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Google acquires hot iOS & Mac e-mail app Sparrow (updated)

Google has just acquired Sparrow, a company that has gained notoriety for its innovative iOS and Mac e-mail clients. “We care a lot about how people communicate, and we did our best to provide you with the most intuitive and pleasurable mailing experience,” Sparrow CEO Dom Leca wrote on the company’s blog this morning. “Now we’re joining the Gmail team to accomplish a bigger vision — one that we think we can better achieve with Google.” Sparrow’s apps have gained a devoted and vocal fan base, thanks to their clean design and elegant functionality. The apps integrate particularly well with Gmail, so it’s not too surprising that Google was interested in snapping up Sparrow. On iOS, Sparrow filled the gap for a truly powerful Gmail client (Google released its own Gmail iOS client in November, but it had a very rough start). When it comes to Sparrow’s existing apps, we’re hearing that Google will support them with critical updates, but don’t expect any new features. Sparrow is based in Paris and has received seed funding from Kima Ventures. Terms of the deal weren’t disclosed. Update: Sources tell the Verge that Sparrow was acquired for under $25 million. Filed under: deals, mobile, VentureBeat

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Google has just acquired Sparrow, a company that has gained notoriety for its innovative iOS and Mac e-mail clients. “We care a lot about how people communicate, and we did our best to provide you with the most intuitive and pleasurable mailing experience,” Sparrow CEO Dom Leca wrote on the company’s blog this morning. “Now we’re joining the Gmail team to accomplish a bigger vision — one that we think we can better achieve with Google.” Sparrow’s apps have gained a devoted and vocal fan base, thanks to their clean design and elegant functionality. The apps integrate particularly well with Gmail, so it’s not too surprising that Google was interested in snapping up Sparrow. On iOS, Sparrow filled the gap for a truly powerful Gmail client (Google released its own Gmail iOS client in November, but it had a very rough start). When it comes to Sparrow’s existing apps, we’re hearing that Google will support them with critical updates, but don’t expect any new features. Sparrow is based in Paris and has received seed funding from Kima Ventures. Terms of the deal weren’t disclosed. Update: Sources tell the Verge that Sparrow was acquired for under $25 million. Filed under: deals, mobile, VentureBeat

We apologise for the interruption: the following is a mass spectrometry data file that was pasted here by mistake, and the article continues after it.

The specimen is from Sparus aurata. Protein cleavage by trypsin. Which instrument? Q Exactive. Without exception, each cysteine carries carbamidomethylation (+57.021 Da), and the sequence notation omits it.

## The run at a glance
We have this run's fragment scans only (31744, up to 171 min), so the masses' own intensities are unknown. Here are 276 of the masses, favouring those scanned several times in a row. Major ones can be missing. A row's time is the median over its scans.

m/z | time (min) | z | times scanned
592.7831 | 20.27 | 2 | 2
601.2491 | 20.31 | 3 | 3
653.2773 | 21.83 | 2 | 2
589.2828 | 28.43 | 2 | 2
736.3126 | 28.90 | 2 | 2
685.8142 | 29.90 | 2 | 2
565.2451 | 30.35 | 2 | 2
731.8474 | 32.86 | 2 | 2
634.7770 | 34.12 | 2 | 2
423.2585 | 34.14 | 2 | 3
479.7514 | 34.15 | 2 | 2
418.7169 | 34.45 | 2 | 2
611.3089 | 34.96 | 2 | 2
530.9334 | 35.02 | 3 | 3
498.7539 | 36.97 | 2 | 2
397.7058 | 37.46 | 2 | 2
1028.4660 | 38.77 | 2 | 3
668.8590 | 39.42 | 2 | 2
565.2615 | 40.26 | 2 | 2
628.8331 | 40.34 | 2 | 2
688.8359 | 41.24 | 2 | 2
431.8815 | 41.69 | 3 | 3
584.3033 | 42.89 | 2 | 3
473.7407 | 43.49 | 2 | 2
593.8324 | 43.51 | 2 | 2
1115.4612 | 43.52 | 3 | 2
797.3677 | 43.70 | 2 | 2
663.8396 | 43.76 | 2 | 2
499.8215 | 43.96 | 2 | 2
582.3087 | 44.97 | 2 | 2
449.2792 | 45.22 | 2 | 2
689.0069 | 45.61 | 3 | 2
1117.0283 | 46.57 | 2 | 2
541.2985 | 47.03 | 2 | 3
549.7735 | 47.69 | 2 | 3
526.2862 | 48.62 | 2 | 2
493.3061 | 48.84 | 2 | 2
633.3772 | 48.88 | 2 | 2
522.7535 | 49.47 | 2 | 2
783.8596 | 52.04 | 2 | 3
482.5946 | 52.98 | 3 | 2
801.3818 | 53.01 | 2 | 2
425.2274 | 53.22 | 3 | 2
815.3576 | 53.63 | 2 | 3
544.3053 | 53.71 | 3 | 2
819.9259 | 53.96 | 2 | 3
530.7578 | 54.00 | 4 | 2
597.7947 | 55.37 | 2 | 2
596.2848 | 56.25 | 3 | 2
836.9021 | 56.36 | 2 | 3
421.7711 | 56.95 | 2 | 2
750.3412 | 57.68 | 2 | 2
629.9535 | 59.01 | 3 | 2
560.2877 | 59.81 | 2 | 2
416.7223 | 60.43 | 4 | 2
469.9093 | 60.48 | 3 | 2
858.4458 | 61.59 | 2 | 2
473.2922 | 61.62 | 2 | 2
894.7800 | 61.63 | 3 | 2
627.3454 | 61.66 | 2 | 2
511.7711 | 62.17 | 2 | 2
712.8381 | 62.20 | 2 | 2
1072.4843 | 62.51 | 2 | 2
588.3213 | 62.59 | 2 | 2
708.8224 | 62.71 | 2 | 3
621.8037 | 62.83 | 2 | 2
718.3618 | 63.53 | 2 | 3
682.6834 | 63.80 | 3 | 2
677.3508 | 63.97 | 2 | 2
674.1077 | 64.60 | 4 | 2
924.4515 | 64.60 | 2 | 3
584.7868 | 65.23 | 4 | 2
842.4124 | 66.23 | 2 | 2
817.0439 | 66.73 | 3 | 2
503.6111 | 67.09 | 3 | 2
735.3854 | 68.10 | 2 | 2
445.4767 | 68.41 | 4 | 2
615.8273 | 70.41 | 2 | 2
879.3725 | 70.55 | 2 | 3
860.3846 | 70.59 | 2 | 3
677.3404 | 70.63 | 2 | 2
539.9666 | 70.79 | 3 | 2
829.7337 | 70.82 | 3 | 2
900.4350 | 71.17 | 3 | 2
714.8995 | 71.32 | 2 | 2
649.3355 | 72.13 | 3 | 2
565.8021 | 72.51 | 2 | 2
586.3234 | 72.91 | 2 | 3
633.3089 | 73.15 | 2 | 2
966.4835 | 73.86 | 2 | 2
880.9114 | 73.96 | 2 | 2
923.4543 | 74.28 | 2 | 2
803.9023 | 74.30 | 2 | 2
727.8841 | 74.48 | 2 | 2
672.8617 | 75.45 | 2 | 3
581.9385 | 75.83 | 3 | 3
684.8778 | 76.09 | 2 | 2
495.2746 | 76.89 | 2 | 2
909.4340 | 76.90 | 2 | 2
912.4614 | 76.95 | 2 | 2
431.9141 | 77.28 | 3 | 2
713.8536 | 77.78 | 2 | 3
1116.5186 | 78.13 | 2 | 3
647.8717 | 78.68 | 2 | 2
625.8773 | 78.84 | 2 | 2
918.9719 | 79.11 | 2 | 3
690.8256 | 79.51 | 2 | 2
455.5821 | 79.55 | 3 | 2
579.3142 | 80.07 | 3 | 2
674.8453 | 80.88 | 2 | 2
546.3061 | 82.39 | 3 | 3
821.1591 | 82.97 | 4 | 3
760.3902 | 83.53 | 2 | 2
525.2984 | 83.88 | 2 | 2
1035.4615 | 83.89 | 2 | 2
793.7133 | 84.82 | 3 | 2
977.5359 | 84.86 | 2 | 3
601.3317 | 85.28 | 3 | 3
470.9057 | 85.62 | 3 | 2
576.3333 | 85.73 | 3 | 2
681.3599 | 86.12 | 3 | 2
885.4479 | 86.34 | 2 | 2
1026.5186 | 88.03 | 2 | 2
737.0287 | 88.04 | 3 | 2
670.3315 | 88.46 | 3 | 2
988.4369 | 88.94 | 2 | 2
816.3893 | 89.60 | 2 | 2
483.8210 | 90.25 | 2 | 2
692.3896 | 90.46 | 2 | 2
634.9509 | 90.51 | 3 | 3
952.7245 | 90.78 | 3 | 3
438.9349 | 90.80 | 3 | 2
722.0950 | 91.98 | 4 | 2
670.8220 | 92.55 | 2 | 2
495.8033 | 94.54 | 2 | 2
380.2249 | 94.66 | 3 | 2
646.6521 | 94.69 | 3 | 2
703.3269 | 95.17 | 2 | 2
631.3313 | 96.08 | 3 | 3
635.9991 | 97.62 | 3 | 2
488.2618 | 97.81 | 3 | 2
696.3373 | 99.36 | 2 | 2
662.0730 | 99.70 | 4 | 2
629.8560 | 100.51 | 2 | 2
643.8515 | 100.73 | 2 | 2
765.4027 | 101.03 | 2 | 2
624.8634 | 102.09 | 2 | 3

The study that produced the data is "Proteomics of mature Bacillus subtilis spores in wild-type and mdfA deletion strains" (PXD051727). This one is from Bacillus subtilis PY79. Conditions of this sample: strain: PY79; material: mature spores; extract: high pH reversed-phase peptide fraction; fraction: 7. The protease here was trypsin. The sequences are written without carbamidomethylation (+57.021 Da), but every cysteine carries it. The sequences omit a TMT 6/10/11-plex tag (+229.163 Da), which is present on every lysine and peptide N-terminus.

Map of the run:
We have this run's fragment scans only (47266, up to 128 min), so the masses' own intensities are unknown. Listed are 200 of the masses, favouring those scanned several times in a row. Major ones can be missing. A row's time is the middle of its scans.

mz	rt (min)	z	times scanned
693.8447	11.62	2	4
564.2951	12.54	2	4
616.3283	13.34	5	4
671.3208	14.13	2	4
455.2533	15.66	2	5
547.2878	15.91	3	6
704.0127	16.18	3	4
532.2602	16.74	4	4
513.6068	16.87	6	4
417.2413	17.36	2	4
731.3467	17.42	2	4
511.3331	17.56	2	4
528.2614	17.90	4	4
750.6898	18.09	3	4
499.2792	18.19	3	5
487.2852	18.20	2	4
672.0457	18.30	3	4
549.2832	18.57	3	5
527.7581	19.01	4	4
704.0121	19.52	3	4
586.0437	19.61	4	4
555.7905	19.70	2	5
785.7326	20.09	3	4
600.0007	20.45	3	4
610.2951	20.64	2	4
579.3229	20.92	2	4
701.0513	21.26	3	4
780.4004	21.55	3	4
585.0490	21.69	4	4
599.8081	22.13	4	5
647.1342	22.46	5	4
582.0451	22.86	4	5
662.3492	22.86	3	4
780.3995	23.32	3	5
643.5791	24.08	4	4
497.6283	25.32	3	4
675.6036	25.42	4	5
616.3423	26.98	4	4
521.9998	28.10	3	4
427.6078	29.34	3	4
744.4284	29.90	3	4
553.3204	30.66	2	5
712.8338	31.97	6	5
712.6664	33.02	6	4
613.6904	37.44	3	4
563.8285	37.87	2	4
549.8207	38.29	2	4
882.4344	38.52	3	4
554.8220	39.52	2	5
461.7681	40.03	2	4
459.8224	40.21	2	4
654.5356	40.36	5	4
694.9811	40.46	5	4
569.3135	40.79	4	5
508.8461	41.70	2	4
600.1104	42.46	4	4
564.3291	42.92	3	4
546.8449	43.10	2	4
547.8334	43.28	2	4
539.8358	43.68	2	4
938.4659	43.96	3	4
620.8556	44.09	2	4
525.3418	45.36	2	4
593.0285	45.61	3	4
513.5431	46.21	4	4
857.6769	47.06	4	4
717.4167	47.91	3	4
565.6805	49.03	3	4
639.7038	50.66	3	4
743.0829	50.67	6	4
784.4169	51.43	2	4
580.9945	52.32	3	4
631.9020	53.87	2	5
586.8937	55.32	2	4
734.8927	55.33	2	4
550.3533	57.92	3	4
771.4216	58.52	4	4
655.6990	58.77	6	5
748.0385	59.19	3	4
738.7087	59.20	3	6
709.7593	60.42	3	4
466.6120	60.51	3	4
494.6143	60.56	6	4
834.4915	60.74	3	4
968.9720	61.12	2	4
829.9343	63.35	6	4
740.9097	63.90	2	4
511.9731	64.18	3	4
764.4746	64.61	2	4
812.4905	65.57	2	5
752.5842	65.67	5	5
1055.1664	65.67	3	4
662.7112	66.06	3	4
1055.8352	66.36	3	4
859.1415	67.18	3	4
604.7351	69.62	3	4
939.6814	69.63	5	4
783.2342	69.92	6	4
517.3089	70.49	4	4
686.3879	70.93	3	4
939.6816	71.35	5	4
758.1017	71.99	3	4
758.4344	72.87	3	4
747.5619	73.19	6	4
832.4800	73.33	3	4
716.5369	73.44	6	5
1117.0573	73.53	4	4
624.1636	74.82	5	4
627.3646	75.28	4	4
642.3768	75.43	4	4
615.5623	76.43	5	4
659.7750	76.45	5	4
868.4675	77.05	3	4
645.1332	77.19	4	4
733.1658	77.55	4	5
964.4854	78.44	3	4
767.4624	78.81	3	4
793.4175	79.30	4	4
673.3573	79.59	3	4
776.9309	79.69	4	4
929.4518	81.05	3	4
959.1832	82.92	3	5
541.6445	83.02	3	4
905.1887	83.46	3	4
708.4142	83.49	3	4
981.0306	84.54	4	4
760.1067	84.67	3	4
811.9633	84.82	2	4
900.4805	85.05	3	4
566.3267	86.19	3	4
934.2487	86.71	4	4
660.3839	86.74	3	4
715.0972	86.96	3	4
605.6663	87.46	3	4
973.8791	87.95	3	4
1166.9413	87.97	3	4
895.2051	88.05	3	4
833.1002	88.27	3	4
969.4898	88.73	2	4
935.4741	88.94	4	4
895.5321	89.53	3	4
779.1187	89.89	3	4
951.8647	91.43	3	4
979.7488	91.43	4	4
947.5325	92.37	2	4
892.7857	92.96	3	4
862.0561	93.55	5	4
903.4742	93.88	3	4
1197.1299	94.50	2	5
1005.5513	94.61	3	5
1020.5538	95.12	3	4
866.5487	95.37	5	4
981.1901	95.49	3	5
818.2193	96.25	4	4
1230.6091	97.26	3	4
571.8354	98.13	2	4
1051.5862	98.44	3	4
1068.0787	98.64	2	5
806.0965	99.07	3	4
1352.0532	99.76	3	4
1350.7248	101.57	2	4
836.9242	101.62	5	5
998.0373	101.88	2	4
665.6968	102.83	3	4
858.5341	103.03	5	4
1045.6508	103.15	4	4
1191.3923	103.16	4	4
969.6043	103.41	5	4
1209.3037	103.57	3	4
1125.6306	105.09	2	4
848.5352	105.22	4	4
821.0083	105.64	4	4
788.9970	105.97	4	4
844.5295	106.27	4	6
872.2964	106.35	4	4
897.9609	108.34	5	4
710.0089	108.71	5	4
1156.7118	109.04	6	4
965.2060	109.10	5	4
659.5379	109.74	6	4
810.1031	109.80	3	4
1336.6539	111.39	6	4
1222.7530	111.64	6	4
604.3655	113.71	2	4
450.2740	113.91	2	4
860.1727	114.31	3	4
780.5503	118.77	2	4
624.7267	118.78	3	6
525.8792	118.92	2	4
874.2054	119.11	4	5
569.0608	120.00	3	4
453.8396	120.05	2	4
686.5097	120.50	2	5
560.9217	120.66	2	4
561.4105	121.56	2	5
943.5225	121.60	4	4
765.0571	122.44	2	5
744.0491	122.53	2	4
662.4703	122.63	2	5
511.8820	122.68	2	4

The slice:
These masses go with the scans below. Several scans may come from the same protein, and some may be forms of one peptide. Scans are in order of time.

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Google acquires hot iOS & Mac e-mail app Sparrow (updated)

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Myanmar

Digital Revolution and Repression in Myanmar and Thailand

Activists have also proactively published social media content in multiple languages using the hashtags #WhatsHappeningInMyanmar and #WhatsHappeningInThailand to boost coverage of events on the ground.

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By Karen Lee

Following the February 1 coup, Myanmar’s netizens became the latest to join the #MilkTeaAlliance, an online collective of pro-democracy youth across Asia.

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Ecommerce

How will oil prices shape the Covid-19 recovery in emerging markets?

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How will oil prices shape the Covid-19 recovery in emerging markets?

– After falling significantly in 2020, oil prices have returned to pre-pandemic levels
– The rise has been driven by OPEC+ production cuts and an improving economic climate
– Higher prices are likely to support a rebound in oil-producing emerging markets
– Further virus outbreaks or increased production would pose challenges to price stability

A combination of continued production cuts and an increase in economic activity has prompted oil prices to return to pre-pandemic levels – a factor that will be crucial to the recovery of major oil-producing countries in the Middle East and Africa.

Brent crude prices rose above $60 a barrel in early February, the first time they had exceeded pre-Covid-19 values. They have since continued to rise, going above $66 a barrel on February 24.

The ongoing increase in oil prices, which have soared by 75% since November and around 26% since the beginning of the year, marks a dramatic change from last year.

Following the closure of many national borders and the implementation of travel-related restrictions to stop the spread of the virus, demand for oil slumped globally.

In the wake of the Saudi-Russia price war in early 2020, Brent crude prices fell from around $60 a barrel in February that year to two-decade lows of $20 a barrel in late April, as supply increased and demand plummeted. The value of WTI crude – the main benchmark for oil in the US – fell to record lows of around $40 a barrel last year on the back of a lack of storage space.

While global demand for oil remains low, one factor credited with reversing the trend is the decision to make significant cuts to oil production, which subsequently tightened global supplies.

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